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What is the maximum of nameservers one can enter in Windows? Are there differences in different versions? Linux has a maximum of three, which is set in /usr/include/resolv.h:

# define MAXNS                  3       /* max # name servers we'll track */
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After reading this, eggheadcafe.com/software/aspnet/31521534/…, and pouring through technet I couldn't find a definitive answer. –  John Jul 15 '10 at 17:17

2 Answers 2

up vote 4 down vote accepted

In this puzzle of Windows limits there isn't much published information.
One just has to guess from what little information is known.

For example, Microsoft's Configuring DNS client settings says :

When DNS clients are configured dynamically using a DHCP server, it is possible to have a larger list of provided DNS servers. To provide an IP address list of DNS servers to your DHCP clients, enable option code 6 on the configured options types provided by your DHCP server. For Windows Server 2003 DHCP servers, you can configure a list of up to 25 DNS servers for each client with this option.

From this we can infer that MS considers 25 DNS servers to be "larger" than the default limit. Under normal conditions the limit would apparently be lower.

From Is there any limit for " Append DNS Suffix" ?

I have too many domains in my org and have added these domain in the DNS Suffix list. Issue I am facing is, it works perfect for the hosts in the higher order DNS domain ( top 5), but if I try to search ( nslookup) any host in the lower order domain ( below 5) it fails. Also, if we move the lower order domain in top 5 DNS Suffix, it works.

Although it has been rightly remarked that this number has no direct relation to the number of DNS servers, it seems that the person who designed this interface liked multiples of five.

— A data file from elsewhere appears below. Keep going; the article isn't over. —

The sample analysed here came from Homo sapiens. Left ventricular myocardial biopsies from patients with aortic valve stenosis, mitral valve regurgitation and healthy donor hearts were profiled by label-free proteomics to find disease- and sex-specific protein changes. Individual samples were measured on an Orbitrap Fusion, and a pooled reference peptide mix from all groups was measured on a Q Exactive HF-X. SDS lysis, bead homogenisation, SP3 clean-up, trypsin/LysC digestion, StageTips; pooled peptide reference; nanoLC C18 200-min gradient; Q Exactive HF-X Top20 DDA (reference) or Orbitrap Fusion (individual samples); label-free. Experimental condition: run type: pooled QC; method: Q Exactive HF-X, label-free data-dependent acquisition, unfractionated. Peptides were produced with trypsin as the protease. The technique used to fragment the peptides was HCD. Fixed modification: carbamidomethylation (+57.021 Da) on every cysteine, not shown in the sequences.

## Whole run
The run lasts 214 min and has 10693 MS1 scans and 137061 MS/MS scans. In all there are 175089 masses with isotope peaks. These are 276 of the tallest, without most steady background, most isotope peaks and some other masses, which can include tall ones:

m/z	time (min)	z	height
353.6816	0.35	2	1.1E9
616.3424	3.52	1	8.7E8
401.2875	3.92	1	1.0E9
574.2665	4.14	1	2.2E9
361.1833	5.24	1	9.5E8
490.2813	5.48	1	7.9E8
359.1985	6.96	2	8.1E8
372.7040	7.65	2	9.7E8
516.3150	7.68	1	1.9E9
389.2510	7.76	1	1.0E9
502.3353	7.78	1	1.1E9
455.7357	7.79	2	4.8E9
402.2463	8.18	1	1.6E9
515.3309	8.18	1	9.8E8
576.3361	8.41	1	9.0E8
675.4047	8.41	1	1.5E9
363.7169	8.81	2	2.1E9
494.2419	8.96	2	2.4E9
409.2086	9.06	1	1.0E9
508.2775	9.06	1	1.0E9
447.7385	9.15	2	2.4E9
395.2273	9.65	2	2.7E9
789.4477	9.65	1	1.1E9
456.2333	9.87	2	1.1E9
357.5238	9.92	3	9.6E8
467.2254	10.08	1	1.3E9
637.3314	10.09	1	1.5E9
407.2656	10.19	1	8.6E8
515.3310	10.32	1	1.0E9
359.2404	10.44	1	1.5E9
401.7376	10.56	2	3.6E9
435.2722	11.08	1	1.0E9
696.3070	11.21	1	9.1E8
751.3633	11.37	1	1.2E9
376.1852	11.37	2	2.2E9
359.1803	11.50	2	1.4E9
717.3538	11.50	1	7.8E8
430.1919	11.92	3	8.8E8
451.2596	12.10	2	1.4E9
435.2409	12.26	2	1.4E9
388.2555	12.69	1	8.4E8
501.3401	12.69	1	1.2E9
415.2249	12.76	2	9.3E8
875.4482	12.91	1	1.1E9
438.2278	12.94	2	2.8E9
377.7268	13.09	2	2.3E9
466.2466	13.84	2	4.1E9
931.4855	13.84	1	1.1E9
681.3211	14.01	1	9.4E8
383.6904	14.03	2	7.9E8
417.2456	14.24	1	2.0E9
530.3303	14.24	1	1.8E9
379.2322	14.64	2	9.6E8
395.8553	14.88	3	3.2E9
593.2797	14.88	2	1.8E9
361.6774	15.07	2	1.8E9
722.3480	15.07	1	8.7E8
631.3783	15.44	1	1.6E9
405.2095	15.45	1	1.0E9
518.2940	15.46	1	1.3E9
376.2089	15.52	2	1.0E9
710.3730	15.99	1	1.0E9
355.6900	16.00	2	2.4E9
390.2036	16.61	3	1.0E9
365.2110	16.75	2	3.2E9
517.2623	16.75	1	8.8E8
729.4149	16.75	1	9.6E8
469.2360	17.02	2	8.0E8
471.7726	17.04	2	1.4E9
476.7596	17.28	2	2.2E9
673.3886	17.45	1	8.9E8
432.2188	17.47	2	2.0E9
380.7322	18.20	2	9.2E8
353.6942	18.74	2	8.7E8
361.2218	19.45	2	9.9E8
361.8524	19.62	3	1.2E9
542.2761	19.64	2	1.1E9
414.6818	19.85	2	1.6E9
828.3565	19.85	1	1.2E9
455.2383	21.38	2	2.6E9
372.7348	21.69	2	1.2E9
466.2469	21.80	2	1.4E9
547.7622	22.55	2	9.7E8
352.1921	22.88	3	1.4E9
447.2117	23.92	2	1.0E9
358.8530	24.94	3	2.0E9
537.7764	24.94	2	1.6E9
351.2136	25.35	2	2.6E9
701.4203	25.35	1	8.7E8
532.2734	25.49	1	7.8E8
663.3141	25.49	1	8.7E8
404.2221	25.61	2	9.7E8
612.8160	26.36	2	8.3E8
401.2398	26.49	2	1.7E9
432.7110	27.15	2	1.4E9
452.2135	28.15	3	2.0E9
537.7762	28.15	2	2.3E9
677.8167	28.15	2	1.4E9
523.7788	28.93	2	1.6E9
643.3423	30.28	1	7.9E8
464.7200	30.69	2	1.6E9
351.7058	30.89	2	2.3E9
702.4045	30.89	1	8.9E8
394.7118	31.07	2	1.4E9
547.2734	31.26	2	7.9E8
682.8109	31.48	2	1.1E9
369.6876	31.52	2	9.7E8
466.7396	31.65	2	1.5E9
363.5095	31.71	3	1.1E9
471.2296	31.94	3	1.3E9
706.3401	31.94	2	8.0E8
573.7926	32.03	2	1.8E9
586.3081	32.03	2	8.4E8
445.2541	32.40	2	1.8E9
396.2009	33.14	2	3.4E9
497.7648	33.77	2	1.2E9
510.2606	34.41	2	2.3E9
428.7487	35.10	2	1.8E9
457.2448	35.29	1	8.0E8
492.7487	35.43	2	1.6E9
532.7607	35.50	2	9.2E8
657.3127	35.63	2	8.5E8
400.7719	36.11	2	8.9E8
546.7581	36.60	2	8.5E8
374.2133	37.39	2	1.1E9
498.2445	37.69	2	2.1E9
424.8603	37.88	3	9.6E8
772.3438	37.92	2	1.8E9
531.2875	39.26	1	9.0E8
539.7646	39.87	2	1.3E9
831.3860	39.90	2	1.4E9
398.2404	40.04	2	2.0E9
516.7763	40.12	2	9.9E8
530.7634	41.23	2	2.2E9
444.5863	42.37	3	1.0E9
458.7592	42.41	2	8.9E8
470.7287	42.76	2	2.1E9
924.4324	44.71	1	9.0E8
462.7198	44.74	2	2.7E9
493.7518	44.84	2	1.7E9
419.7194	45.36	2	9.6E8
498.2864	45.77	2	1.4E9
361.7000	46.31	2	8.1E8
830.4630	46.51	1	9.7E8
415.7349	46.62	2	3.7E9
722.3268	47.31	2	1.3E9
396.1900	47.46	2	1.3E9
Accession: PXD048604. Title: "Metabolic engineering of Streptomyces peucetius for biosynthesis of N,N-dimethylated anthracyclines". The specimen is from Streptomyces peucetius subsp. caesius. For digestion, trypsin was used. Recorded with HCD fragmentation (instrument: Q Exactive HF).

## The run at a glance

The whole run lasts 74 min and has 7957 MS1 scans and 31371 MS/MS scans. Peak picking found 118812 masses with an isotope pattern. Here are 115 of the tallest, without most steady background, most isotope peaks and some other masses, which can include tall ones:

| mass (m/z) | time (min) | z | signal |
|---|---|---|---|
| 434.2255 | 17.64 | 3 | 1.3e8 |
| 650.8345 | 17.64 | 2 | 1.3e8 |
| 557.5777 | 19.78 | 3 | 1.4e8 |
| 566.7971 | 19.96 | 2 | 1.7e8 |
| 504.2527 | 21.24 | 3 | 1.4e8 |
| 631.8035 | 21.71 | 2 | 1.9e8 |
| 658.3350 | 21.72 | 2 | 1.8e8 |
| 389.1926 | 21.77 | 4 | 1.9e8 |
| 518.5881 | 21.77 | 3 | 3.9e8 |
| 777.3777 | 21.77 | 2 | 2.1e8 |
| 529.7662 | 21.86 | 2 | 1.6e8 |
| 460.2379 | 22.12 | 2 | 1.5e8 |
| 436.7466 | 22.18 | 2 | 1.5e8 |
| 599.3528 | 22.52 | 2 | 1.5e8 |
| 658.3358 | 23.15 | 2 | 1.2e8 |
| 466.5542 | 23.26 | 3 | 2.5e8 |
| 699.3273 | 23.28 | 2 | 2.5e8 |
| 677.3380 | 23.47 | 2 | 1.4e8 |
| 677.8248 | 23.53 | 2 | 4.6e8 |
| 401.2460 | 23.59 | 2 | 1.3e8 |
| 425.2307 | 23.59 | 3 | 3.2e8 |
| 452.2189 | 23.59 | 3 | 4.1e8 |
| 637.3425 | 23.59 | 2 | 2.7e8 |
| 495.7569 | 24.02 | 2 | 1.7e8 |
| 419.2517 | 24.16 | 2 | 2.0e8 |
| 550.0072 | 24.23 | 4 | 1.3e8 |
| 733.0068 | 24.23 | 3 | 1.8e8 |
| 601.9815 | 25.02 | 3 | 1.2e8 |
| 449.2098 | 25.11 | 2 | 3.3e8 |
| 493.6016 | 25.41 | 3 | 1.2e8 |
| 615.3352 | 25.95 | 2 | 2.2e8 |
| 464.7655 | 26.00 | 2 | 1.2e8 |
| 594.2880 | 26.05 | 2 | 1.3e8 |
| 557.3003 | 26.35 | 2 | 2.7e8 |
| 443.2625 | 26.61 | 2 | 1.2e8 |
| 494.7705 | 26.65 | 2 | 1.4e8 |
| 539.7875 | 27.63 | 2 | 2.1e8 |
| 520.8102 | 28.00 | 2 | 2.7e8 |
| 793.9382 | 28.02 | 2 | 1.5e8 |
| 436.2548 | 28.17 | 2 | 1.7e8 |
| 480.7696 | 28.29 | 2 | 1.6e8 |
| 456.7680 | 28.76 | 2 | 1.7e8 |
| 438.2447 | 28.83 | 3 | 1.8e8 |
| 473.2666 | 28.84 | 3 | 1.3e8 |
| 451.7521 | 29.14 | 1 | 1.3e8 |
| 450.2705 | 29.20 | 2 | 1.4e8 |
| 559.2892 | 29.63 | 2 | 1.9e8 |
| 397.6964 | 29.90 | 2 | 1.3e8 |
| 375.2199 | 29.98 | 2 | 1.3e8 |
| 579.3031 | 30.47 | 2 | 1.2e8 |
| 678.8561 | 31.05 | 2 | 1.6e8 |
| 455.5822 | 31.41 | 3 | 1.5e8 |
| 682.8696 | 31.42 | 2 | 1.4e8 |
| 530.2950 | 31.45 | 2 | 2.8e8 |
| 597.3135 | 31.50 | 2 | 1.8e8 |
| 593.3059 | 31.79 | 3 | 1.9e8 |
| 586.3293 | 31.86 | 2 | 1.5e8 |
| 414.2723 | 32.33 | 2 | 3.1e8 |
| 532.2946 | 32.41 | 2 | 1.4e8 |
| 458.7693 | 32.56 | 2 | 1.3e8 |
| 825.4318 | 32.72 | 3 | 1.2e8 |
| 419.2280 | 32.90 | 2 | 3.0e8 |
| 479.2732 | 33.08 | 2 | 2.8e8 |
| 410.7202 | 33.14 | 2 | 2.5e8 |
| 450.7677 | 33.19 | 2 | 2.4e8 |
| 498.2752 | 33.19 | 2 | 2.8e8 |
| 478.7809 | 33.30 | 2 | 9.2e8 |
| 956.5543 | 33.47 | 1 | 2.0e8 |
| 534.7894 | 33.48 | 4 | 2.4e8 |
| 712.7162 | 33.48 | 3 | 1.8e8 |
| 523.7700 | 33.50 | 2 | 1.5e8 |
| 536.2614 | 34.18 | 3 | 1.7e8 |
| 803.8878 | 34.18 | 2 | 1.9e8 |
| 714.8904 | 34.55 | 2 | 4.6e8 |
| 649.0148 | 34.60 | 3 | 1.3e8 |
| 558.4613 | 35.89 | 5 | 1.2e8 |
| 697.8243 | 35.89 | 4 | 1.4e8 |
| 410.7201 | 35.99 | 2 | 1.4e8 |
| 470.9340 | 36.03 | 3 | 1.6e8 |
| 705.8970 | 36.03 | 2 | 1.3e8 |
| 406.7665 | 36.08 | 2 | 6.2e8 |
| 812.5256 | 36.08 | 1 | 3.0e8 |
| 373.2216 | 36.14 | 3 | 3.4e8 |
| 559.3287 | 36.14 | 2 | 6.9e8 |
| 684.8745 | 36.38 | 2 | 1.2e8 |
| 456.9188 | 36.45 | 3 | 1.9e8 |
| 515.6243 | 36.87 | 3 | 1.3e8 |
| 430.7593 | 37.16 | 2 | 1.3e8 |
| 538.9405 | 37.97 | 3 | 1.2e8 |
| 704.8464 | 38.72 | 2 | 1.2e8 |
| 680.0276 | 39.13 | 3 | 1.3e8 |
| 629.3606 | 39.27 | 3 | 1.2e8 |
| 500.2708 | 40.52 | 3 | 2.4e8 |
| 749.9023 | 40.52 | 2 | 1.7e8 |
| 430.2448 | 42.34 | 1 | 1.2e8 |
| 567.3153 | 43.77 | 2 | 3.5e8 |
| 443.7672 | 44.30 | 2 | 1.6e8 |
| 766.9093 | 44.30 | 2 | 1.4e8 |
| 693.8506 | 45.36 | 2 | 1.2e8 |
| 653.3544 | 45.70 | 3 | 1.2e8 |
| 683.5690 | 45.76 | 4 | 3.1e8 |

As a side-note, if you are interested in AD, then Active Directory limits says :

maximum number of DNS servers in an AD-integrated zone (without manually adding the details): 850 (Windows 2000), 1300 (Windows 2003)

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The DNS suffix list is not the same as the DNS server list, and I don't think there's any reason to expect the maximum number of servers in the two lists to be the same. –  coneslayer Jul 15 '10 at 18:36
    
@coneslayer: Quite right. I found more pertinent information that I edited above. –  harrymc Jul 15 '10 at 19:56
    
Thanks a lot for your answer. Maybe I'll play around a bit and try to find out if something strange happens. :-) –  qbi Jul 15 '10 at 23:05

I know that the advanced TCP/IP settings shown elsewhere with capability of many DNS server addresses has been a standard component of every Microsoft Windows DNS client going back to Windows 95 and Windows NT 4, though a DLL or method for entering them may have varied. It may go back even further, but I didn’t have to maintain a Windows IP network with older versions.

I also know that the first three hosts listed are used, because when our ISP’s two hosts were unavailable, the third host that was maintained by another company was used instead.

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